Photo: Noah Berger, Special To The Chronicle
With tech companies flooding the Bay Area with high salaries, San Francisco and four neighboring counties have risen to the top of the list for median income among the country’s 25 largest metro areas.
According to numbers released Thursday by the Census Bureau, the median income for the San Francisco-Oakland-Hayward metro area, which also comprises Alameda, Marin, Contra Costa and San Mateo counties, jumped by 9 percent from 2015 to 2016, surpassing the Washington, D.C., area, which held the No. 1 spot last year. But in a region where the gains are disproportionally enjoyed by white and Asian households over other groups, and even those with six-figure salaries are being priced out of the region, experts worry that this growth may not be sustainable.
“We’ve had a lot of job growth and a lot of pressure throughout the economy of raising salaries in the region,” said Jim Lazarus, president of the San Francisco Chamber of Commerce. But, he said, “it’s hard to get unemployment much lower than it is” at 3 percent.
In the San Francisco metro area, where Salesforce, Oracle and Facebook are among the major employers, median income was estimated at $96,677 in 2016 compared with $88,518 in 2015, according to the new statistics. Were the Census Bureau to include Santa Clara County, home to Apple and Google, the numbers would be even higher: Median income in that smaller census division rose about $9,000 over the past year to $110,040.
According to the Census Bureau, the national median income rose to $59,039 in 2016, a 3.2 percent increase from 2015. This is the second year that median income has grown in the U.S. Across the country, the poverty rate dropped to 12.7 percent, leaving 40.6 million people in poverty — 2.5 million fewer than in 2015. Those numbers are close to the poverty rate before the financial crisis of 2007-09.
Jobs in science, technology, engineering and mathematics appear to be a major driver behind the increase in median income over the past two years. According to the most recent available data from the Bureau of Labor Statistics, the majority of jobs in such technical fields had wages significantly above the national average for all occupations in 2015.
And there is still room for wages to grow, said Valerie Wilson, an economist with the Economic Policy Institute, a left-leaning think tank.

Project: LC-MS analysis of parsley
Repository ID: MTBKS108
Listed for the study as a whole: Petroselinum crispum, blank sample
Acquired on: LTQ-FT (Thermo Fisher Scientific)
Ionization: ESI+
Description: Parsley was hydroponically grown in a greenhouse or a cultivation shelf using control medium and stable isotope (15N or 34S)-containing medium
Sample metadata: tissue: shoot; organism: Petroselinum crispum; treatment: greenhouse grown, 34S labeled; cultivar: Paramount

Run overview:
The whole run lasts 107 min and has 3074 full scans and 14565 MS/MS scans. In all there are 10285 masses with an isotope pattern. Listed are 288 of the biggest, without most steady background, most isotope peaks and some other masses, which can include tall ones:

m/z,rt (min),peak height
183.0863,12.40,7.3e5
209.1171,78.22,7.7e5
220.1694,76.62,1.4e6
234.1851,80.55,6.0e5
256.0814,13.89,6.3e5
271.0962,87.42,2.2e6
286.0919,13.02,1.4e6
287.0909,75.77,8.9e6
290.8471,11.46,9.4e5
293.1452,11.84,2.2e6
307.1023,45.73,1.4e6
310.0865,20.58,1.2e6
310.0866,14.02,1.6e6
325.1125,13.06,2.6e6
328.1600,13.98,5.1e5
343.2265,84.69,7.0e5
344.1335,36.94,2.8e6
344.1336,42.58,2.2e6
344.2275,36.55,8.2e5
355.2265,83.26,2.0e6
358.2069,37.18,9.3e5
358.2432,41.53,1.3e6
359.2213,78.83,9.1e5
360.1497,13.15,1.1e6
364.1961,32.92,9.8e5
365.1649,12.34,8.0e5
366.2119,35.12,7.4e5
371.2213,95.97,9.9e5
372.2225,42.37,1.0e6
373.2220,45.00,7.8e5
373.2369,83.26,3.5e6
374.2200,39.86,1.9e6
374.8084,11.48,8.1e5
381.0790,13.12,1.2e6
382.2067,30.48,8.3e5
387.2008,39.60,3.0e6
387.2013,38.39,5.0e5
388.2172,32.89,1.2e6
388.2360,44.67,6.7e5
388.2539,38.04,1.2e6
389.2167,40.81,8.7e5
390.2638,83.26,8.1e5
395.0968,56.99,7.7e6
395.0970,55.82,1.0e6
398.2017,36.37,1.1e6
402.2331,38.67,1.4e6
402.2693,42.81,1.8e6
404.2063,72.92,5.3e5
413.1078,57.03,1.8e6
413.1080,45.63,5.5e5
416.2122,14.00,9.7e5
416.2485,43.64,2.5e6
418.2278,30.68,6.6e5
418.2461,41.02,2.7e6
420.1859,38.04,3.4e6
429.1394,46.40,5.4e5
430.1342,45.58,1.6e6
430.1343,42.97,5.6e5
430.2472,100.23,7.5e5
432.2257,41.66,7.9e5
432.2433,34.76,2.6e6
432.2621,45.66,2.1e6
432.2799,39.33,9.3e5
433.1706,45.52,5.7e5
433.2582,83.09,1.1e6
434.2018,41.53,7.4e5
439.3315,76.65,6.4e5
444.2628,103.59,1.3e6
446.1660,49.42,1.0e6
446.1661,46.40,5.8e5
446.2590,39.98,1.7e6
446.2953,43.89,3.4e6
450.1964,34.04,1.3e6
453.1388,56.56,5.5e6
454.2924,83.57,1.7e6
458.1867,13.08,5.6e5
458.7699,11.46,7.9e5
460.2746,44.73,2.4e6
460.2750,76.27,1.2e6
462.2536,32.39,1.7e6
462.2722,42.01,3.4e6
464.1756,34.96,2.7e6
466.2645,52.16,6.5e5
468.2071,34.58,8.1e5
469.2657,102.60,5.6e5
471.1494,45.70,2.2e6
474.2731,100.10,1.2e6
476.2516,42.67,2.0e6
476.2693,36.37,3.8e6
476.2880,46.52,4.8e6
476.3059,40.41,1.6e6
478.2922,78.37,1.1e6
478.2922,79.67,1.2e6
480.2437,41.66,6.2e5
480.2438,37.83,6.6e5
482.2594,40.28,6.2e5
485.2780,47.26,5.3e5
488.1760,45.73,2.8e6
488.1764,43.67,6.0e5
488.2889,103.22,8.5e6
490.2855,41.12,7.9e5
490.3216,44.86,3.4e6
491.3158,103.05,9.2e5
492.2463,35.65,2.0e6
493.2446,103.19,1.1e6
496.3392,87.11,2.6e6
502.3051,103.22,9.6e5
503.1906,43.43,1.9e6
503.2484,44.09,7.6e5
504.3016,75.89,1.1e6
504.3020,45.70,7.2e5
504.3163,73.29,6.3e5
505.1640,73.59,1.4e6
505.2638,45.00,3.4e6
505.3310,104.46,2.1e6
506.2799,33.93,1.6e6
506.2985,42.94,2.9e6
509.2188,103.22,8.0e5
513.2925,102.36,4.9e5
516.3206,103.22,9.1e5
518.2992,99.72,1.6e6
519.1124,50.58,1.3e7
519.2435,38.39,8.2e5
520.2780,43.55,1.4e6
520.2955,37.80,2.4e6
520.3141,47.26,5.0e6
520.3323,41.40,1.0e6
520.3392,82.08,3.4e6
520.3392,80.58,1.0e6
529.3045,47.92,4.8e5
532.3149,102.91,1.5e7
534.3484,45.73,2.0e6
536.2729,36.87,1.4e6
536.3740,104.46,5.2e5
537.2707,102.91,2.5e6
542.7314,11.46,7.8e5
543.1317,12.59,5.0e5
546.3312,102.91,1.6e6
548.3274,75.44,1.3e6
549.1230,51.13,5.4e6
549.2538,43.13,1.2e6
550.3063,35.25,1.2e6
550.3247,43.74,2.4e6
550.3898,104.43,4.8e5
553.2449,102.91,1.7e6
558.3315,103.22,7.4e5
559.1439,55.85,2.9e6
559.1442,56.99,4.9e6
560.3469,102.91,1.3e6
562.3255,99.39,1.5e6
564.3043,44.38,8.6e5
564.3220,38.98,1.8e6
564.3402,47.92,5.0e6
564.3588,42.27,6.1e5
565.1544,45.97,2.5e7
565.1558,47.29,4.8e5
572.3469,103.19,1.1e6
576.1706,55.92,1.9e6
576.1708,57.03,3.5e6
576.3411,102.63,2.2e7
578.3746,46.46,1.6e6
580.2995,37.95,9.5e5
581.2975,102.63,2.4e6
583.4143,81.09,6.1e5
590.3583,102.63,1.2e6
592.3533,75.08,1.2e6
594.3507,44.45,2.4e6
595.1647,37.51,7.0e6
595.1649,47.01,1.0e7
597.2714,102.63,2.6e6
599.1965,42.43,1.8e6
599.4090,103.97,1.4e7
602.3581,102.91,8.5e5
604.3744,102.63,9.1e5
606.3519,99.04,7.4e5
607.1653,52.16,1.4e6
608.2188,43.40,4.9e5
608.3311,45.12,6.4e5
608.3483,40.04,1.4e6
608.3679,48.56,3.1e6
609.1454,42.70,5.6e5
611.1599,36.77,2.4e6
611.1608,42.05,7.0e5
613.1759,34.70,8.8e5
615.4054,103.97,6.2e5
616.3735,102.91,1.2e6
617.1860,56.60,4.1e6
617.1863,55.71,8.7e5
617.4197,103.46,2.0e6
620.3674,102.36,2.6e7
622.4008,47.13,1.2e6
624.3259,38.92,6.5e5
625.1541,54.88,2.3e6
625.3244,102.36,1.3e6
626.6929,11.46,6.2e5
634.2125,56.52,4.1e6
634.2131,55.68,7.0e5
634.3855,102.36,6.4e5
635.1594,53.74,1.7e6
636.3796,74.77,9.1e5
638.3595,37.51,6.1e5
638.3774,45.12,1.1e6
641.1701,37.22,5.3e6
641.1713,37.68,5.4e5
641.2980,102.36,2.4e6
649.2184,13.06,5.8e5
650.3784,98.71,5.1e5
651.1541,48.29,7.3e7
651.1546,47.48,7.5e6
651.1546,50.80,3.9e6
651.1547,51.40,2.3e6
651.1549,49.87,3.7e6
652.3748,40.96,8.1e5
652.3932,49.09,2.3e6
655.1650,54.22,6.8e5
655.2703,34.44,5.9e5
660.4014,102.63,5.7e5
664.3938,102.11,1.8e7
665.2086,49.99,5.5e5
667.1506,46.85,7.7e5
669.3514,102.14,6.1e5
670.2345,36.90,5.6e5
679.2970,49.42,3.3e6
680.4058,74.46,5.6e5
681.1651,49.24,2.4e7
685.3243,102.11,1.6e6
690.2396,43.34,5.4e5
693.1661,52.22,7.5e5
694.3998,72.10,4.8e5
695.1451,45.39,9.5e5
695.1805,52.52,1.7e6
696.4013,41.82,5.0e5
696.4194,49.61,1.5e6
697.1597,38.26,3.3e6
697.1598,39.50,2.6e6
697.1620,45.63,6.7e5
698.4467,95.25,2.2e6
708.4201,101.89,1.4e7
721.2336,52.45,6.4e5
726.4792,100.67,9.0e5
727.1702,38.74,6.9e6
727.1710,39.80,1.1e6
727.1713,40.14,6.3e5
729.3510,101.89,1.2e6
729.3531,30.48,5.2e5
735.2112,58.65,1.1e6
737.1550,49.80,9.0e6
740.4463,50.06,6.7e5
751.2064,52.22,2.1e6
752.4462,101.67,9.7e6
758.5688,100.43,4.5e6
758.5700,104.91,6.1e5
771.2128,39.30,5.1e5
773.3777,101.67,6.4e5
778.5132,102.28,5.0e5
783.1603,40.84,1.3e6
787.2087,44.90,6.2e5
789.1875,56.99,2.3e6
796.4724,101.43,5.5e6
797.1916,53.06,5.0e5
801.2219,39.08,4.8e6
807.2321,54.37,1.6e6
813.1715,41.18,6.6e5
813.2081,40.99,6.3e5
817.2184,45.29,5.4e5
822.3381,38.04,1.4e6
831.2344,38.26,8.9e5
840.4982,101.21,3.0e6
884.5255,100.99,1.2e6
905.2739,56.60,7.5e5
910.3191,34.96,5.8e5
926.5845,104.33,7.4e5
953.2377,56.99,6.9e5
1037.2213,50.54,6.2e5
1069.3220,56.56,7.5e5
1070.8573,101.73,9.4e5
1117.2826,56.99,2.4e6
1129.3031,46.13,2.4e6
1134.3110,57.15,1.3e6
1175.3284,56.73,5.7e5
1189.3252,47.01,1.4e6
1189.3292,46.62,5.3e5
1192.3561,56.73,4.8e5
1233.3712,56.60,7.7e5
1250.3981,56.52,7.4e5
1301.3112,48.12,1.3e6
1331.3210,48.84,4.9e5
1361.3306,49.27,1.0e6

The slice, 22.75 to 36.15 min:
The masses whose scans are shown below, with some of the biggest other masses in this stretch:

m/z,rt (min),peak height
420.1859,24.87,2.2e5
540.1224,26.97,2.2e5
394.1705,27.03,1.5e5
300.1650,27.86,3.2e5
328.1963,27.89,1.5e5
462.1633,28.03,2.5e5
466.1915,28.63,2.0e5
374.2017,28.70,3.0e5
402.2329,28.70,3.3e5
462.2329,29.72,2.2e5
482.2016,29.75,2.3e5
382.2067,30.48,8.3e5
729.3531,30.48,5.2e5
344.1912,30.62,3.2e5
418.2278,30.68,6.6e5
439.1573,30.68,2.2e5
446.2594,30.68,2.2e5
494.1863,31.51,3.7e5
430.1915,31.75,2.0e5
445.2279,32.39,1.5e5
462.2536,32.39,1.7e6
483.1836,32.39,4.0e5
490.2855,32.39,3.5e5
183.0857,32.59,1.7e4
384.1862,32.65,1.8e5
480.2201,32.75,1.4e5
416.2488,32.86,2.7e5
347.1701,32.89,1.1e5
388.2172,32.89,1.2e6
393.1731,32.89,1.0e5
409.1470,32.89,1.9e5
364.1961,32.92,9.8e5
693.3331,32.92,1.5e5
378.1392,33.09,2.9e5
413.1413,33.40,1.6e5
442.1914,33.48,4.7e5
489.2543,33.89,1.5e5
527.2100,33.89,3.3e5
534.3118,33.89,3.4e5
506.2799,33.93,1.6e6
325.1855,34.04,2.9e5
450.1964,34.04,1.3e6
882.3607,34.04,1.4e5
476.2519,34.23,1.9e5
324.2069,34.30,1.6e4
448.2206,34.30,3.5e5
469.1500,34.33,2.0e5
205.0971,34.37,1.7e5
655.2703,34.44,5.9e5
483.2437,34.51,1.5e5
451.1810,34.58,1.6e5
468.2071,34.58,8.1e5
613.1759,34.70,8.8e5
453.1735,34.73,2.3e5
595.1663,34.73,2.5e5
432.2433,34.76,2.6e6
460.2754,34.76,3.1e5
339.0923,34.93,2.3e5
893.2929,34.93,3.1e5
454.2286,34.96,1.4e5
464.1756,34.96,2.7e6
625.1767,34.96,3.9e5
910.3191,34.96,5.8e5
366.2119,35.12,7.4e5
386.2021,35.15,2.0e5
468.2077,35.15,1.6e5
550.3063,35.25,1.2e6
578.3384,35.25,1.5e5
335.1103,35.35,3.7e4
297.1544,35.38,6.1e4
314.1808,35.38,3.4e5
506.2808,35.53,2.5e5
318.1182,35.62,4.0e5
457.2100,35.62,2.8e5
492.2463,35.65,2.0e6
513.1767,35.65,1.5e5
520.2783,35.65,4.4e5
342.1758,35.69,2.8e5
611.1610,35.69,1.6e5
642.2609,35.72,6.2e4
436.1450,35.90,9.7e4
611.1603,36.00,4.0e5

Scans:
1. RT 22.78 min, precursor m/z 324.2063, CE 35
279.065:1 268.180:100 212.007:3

“We’ve finally gotten to a point where people are beginning to really experience economic recovery,” Wilson said. “We continue to see job growth and continue to see some nominal wage growth, and it appears we are still on a path of expansion this year.”
While wages increased across the country, the gains have not reached most minority populations.
In San Francisco, median income for white households grew from $98,961 to $106,919 in 2016. Asian households, which earned more than white households in 2015, slipped to second place, increasing to $105,295 from $100,256. The median income for black households inched up by $960 to to $46,571 in 2016. Hispanic and Latino households’ median income grew from $61,875 to $70,290.
The racial trend seen here is persistent around the country: The median African American household in the U.S. earned only $39,490, compared with more than $65,000 for white households. Asians earned over $81,000 across the country.
“That is an enormous gap,” said Frederick Jordan, president of the San Francisco African American Chamber of Commerce. “There is a level of restrictions on mobility here in terms of African Americans … which is exacerbated by the Twitters and Googles, and other high-tech companies coming in and not hiring African Americans.”
Facebook, one of several tech companies that report their workforce composition, said that as of August, 3 percent of its workforce was African American and 5 percent was Hispanic. Both figures were up one percentage point from 2016. African Americans held only 1 percent of technical roles at Facebook.
As salaries rise but minorities remain left out of the workforce, Jordan said, people of color are going to leave the region.
“I have been calling it benign neglect,” Jordan said. “There are so many people chasing the dollar here and in this city … and those who aren’t as fortunate to live up in those multimillion-dollar condominiums are being pushed out.”
Recent census figures show that some parts of the Bay Area are losing population, a trend that hasn’t been seen since last decade’s financial crisis.
Housing prices in San Francisco, which has the highest rents in the country, are a big factor. The median price paid for a home in the Bay Area in July was $758,000 — a 9.1 percent increase from July 2016, according to an August CoreLogic report.
An April report by the Department of Housing and Urban Development, which helps determine who’s eligible for subsidized housing, said that a six-figure income qualifies as “low income” in parts of the Bay Area.
In San Francisco, Marin and San Mateo counties, a household income of $105,350 for a family of four now counts as low income. In those same counties, an income of $65,800 is “very low,” while $39,500 is considered “extremely low.” In other areas, including Alameda and Contra Costa counties, $80,400 is considered low income for a family of four.
This “race to the top” in terms of salaries and housing costs even affected people like former Google engineer Jake Hamby, who moved from the Bay Area to Los Angeles this year.
Among his reasons for leaving: “Everything revolves around making money in the tech industry,” he wrote in a March Medium post.
“It wasn’t like that when I first arrived, in 2005,” he wrote. But as the years went on, “San Francisco and Palo Alto became too expensive to justify, even on my tech salary.”